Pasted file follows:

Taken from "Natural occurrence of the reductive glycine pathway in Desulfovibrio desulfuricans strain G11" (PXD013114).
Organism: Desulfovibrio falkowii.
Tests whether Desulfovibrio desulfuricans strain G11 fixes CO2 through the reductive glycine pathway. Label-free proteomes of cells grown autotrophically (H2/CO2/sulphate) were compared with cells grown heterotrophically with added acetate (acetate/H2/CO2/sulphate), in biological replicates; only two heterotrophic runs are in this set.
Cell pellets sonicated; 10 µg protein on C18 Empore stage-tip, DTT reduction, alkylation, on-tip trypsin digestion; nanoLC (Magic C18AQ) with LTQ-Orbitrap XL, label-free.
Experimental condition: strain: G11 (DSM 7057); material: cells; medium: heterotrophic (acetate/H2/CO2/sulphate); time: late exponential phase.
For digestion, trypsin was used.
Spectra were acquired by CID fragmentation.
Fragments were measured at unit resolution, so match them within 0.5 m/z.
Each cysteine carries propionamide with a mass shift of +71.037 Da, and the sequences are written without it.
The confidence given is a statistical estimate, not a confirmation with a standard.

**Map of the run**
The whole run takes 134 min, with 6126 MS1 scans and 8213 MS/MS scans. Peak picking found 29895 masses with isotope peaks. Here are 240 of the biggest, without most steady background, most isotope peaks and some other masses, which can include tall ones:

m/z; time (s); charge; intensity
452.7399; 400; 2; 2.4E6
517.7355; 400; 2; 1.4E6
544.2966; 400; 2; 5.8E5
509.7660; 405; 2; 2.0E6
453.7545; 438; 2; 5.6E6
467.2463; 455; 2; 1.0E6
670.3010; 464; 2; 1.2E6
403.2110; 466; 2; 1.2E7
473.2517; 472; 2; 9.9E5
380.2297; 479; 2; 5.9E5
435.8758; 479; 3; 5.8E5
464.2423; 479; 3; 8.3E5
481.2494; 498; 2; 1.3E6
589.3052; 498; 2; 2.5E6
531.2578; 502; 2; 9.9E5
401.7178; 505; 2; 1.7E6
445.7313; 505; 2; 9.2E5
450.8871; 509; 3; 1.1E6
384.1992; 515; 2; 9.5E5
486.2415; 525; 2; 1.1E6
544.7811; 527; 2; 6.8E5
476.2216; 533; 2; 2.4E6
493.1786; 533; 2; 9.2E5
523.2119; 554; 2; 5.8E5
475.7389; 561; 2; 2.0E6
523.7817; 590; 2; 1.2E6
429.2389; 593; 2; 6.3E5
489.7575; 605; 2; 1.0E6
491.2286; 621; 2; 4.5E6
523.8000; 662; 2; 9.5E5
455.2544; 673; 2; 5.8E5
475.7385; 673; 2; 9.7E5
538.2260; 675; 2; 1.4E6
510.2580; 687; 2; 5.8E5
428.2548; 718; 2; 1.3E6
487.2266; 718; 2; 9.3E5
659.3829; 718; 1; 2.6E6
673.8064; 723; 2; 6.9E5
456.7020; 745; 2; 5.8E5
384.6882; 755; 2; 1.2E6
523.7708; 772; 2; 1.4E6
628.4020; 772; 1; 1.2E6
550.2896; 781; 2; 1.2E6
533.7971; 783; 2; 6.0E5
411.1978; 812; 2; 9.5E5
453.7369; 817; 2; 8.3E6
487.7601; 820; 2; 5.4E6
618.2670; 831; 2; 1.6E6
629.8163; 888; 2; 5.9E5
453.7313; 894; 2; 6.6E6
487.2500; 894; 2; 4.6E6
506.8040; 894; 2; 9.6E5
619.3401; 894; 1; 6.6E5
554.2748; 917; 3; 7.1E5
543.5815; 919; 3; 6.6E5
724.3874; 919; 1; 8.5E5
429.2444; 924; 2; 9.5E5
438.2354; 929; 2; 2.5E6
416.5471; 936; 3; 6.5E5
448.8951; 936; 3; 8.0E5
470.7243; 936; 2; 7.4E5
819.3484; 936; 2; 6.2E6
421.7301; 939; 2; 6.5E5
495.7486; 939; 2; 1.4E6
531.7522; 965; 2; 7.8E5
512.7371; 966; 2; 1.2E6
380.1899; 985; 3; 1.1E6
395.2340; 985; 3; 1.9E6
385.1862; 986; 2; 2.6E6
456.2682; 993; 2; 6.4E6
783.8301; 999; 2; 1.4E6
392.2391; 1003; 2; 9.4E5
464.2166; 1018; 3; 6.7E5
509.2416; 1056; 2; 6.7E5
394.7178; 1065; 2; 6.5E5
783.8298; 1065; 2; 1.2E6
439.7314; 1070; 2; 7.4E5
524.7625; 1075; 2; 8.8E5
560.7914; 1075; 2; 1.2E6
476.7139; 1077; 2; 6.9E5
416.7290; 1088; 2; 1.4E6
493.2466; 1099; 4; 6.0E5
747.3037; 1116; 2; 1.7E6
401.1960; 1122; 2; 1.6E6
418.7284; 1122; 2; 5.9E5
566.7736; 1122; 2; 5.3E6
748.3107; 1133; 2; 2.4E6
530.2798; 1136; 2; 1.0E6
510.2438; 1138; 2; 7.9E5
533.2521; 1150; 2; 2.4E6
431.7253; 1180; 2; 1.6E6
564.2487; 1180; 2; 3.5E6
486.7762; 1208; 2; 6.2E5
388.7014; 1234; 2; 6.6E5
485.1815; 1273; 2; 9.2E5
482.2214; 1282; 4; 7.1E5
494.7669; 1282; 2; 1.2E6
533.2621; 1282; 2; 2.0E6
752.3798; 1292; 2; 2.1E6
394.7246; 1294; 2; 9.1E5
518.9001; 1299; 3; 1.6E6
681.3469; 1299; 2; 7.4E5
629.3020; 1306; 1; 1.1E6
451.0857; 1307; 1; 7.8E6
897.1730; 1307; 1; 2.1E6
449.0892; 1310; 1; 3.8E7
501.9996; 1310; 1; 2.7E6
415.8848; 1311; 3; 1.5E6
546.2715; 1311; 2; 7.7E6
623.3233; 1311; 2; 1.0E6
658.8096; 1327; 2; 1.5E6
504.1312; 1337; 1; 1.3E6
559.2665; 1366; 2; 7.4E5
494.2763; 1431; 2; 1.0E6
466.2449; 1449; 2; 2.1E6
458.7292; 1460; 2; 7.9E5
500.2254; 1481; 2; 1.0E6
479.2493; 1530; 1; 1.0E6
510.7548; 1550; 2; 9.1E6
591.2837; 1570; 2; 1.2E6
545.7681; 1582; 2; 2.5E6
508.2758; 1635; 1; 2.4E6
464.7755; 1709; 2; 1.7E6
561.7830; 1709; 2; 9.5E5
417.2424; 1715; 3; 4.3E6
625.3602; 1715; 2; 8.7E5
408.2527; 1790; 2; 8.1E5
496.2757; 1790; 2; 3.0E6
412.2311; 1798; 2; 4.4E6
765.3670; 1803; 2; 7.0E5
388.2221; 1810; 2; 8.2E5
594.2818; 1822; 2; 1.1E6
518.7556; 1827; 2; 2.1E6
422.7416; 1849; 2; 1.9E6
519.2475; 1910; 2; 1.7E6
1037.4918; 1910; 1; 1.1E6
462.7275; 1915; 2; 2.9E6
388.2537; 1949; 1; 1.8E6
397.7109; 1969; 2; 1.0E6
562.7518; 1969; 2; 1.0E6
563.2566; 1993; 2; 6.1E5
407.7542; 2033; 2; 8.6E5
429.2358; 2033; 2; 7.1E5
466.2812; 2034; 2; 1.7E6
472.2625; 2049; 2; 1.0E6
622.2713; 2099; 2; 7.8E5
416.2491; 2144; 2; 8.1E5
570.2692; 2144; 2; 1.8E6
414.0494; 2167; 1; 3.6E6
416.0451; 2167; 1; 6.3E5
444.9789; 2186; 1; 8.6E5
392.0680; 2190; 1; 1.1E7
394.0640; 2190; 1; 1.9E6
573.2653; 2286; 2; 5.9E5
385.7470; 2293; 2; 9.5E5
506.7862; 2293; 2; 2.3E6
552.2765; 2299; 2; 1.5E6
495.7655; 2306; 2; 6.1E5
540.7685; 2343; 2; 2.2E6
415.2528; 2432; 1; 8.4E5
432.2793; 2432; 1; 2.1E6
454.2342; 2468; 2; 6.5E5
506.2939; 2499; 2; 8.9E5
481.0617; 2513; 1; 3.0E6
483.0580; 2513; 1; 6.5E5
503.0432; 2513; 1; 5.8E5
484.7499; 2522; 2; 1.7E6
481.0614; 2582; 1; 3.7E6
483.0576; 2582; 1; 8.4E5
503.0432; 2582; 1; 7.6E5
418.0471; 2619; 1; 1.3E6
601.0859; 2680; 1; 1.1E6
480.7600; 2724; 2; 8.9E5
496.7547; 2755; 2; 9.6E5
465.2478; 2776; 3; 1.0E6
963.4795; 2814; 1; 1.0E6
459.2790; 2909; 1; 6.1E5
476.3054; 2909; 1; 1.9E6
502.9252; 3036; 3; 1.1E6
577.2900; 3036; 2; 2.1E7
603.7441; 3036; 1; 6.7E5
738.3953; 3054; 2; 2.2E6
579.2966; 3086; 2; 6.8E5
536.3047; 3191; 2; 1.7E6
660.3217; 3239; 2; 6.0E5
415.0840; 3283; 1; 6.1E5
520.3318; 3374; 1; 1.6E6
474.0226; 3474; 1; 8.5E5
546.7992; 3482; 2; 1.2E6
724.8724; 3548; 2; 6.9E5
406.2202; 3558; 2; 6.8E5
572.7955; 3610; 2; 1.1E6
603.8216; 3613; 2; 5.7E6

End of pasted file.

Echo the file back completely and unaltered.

Taken from "Natural occurrence of the reductive glycine pathway in Desulfovibrio desulfuricans strain G11" (PXD013114).
Organism: Desulfovibrio falkowii.
Tests whether Desulfovibrio desulfuricans strain G11 fixes CO2 through the reductive glycine pathway. Label-free proteomes of cells grown autotrophically (H2/CO2/sulphate) were compared with cells grown heterotrophically with added acetate (acetate/H2/CO2/sulphate), in biological replicates; only two heterotrophic runs are in this set.
Cell pellets sonicated; 10 µg protein on C18 Empore stage-tip, DTT reduction, alkylation, on-tip trypsin digestion; nanoLC (Magic C18AQ) with LTQ-Orbitrap XL, label-free.
Experimental condition: strain: G11 (DSM 7057); material: cells; medium: heterotrophic (acetate/H2/CO2/sulphate); time: late exponential phase.
For digestion, trypsin was used.
Spectra were acquired by CID fragmentation.
Fragments were measured at unit resolution, so match them within 0.5 m/z.
Each cysteine carries propionamide with a mass shift of +71.037 Da, and the sequences are written without it.
The confidence given is a statistical estimate, not a confirmation with a standard.

**Map of the run**
The whole run takes 134 min, with 6126 MS1 scans and 8213 MS/MS scans. Peak picking found 29895 masses with isotope peaks. Here are 240 of the biggest, without most steady background, most isotope peaks and some other masses, which can include tall ones:

m/z; time (s); charge; intensity
452.7399; 400; 2; 2.4E6
517.7355; 400; 2; 1.4E6
544.2966; 400; 2; 5.8E5
509.7660; 405; 2; 2.0E6
453.7545; 438; 2; 5.6E6
467.2463; 455; 2; 1.0E6
670.3010; 464; 2; 1.2E6
403.2110; 466; 2; 1.2E7
473.2517; 472; 2; 9.9E5
380.2297; 479; 2; 5.9E5
435.8758; 479; 3; 5.8E5
464.2423; 479; 3; 8.3E5
481.2494; 498; 2; 1.3E6
589.3052; 498; 2; 2.5E6
531.2578; 502; 2; 9.9E5
401.7178; 505; 2; 1.7E6
445.7313; 505; 2; 9.2E5
450.8871; 509; 3; 1.1E6
384.1992; 515; 2; 9.5E5
486.2415; 525; 2; 1.1E6
544.7811; 527; 2; 6.8E5
476.2216; 533; 2; 2.4E6
493.1786; 533; 2; 9.2E5
523.2119; 554; 2; 5.8E5
475.7389; 561; 2; 2.0E6
523.7817; 590; 2; 1.2E6
429.2389; 593; 2; 6.3E5
489.7575; 605; 2; 1.0E6
491.2286; 621; 2; 4.5E6
523.8000; 662; 2; 9.5E5
455.2544; 673; 2; 5.8E5
475.7385; 673; 2; 9.7E5
538.2260; 675; 2; 1.4E6
510.2580; 687; 2; 5.8E5
428.2548; 718; 2; 1.3E6
487.2266; 718; 2; 9.3E5
659.3829; 718; 1; 2.6E6
673.8064; 723; 2; 6.9E5
456.7020; 745; 2; 5.8E5
384.6882; 755; 2; 1.2E6
523.7708; 772; 2; 1.4E6
628.4020; 772; 1; 1.2E6
550.2896; 781; 2; 1.2E6
533.7971; 783; 2; 6.0E5
411.1978; 812; 2; 9.5E5
453.7369; 817; 2; 8.3E6
487.7601; 820; 2; 5.4E6
618.2670; 831; 2; 1.6E6
629.8163; 888; 2; 5.9E5
453.7313; 894; 2; 6.6E6
487.2500; 894; 2; 4.6E6
506.8040; 894; 2; 9.6E5
619.3401; 894; 1; 6.6E5
554.2748; 917; 3; 7.1E5
543.5815; 919; 3; 6.6E5
724.3874; 919; 1; 8.5E5
429.2444; 924; 2; 9.5E5
438.2354; 929; 2; 2.5E6
416.5471; 936; 3; 6.5E5
448.8951; 936; 3; 8.0E5
470.7243; 936; 2; 7.4E5
819.3484; 936; 2; 6.2E6
421.7301; 939; 2; 6.5E5
495.7486; 939; 2; 1.4E6
531.7522; 965; 2; 7.8E5
512.7371; 966; 2; 1.2E6
380.1899; 985; 3; 1.1E6
395.2340; 985; 3; 1.9E6
385.1862; 986; 2; 2.6E6
456.2682; 993; 2; 6.4E6
783.8301; 999; 2; 1.4E6
392.2391; 1003; 2; 9.4E5
464.2166; 1018; 3; 6.7E5
509.2416; 1056; 2; 6.7E5
394.7178; 1065; 2; 6.5E5
783.8298; 1065; 2; 1.2E6
439.7314; 1070; 2; 7.4E5
524.7625; 1075; 2; 8.8E5
560.7914; 1075; 2; 1.2E6
476.7139; 1077; 2; 6.9E5
416.7290; 1088; 2; 1.4E6
493.2466; 1099; 4; 6.0E5
747.3037; 1116; 2; 1.7E6
401.1960; 1122; 2; 1.6E6
418.7284; 1122; 2; 5.9E5
566.7736; 1122; 2; 5.3E6
748.3107; 1133; 2; 2.4E6
530.2798; 1136; 2; 1.0E6
510.2438; 1138; 2; 7.9E5
533.2521; 1150; 2; 2.4E6
431.7253; 1180; 2; 1.6E6
564.2487; 1180; 2; 3.5E6
486.7762; 1208; 2; 6.2E5
388.7014; 1234; 2; 6.6E5
485.1815; 1273; 2; 9.2E5
482.2214; 1282; 4; 7.1E5
494.7669; 1282; 2; 1.2E6
533.2621; 1282; 2; 2.0E6
752.3798; 1292; 2; 2.1E6
394.7246; 1294; 2; 9.1E5
518.9001; 1299; 3; 1.6E6
681.3469; 1299; 2; 7.4E5
629.3020; 1306; 1; 1.1E6
451.0857; 1307; 1; 7.8E6
897.1730; 1307; 1; 2.1E6
449.0892; 1310; 1; 3.8E7
501.9996; 1310; 1; 2.7E6
415.8848; 1311; 3; 1.5E6
546.2715; 1311; 2; 7.7E6
623.3233; 1311; 2; 1.0E6
658.8096; 1327; 2; 1.5E6
504.1312; 1337; 1; 1.3E6
559.2665; 1366; 2; 7.4E5
494.2763; 1431; 2; 1.0E6
466.2449; 1449; 2; 2.1E6
458.7292; 1460; 2; 7.9E5
500.2254; 1481; 2; 1.0E6
479.2493; 1530; 1; 1.0E6
510.7548; 1550; 2; 9.1E6
591.2837; 1570; 2; 1.2E6
545.7681; 1582; 2; 2.5E6
508.2758; 1635; 1; 2.4E6
464.7755; 1709; 2; 1.7E6
561.7830; 1709; 2; 9.5E5
417.2424; 1715; 3; 4.3E6
625.3602; 1715; 2; 8.7E5
408.2527; 1790; 2; 8.1E5
496.2757; 1790; 2; 3.0E6
412.2311; 1798; 2; 4.4E6
765.3670; 1803; 2; 7.0E5
388.2221; 1810; 2; 8.2E5
594.2818; 1822; 2; 1.1E6
518.7556; 1827; 2; 2.1E6
422.7416; 1849; 2; 1.9E6
519.2475; 1910; 2; 1.7E6
1037.4918; 1910; 1; 1.1E6
462.7275; 1915; 2; 2.9E6
388.2537; 1949; 1; 1.8E6
397.7109; 1969; 2; 1.0E6
562.7518; 1969; 2; 1.0E6
563.2566; 1993; 2; 6.1E5
407.7542; 2033; 2; 8.6E5
429.2358; 2033; 2; 7.1E5
466.2812; 2034; 2; 1.7E6
472.2625; 2049; 2; 1.0E6
622.2713; 2099; 2; 7.8E5
416.2491; 2144; 2; 8.1E5
570.2692; 2144; 2; 1.8E6
414.0494; 2167; 1; 3.6E6
416.0451; 2167; 1; 6.3E5
444.9789; 2186; 1; 8.6E5
392.0680; 2190; 1; 1.1E7
394.0640; 2190; 1; 1.9E6
573.2653; 2286; 2; 5.9E5
385.7470; 2293; 2; 9.5E5
506.7862; 2293; 2; 2.3E6
552.2765; 2299; 2; 1.5E6
495.7655; 2306; 2; 6.1E5
540.7685; 2343; 2; 2.2E6
415.2528; 2432; 1; 8.4E5
432.2793; 2432; 1; 2.1E6
454.2342; 2468; 2; 6.5E5
506.2939; 2499; 2; 8.9E5
481.0617; 2513; 1; 3.0E6
483.0580; 2513; 1; 6.5E5
503.0432; 2513; 1; 5.8E5
484.7499; 2522; 2; 1.7E6
481.0614; 2582; 1; 3.7E6
483.0576; 2582; 1; 8.4E5
503.0432; 2582; 1; 7.6E5
418.0471; 2619; 1; 1.3E6
601.0859; 2680; 1; 1.1E6
480.7600; 2724; 2; 8.9E5
496.7547; 2755; 2; 9.6E5
465.2478; 2776; 3; 1.0E6
963.4795; 2814; 1; 1.0E6
459.2790; 2909; 1; 6.1E5
476.3054; 2909; 1; 1.9E6
502.9252; 3036; 3; 1.1E6
577.2900; 3036; 2; 2.1E7
603.7441; 3036; 1; 6.7E5
738.3953; 3054; 2; 2.2E6
579.2966; 3086; 2; 6.8E5
536.3047; 3191; 2; 1.7E6
660.3217; 3239; 2; 6.0E5
415.0840; 3283; 1; 6.1E5
520.3318; 3374; 1; 1.6E6
474.0226; 3474; 1; 8.5E5
546.7992; 3482; 2; 1.2E6
724.8724; 3548; 2; 6.9E5
406.2202; 3558; 2; 6.8E5
572.7955; 3610; 2; 1.1E6
603.8216; 3613; 2; 5.7E6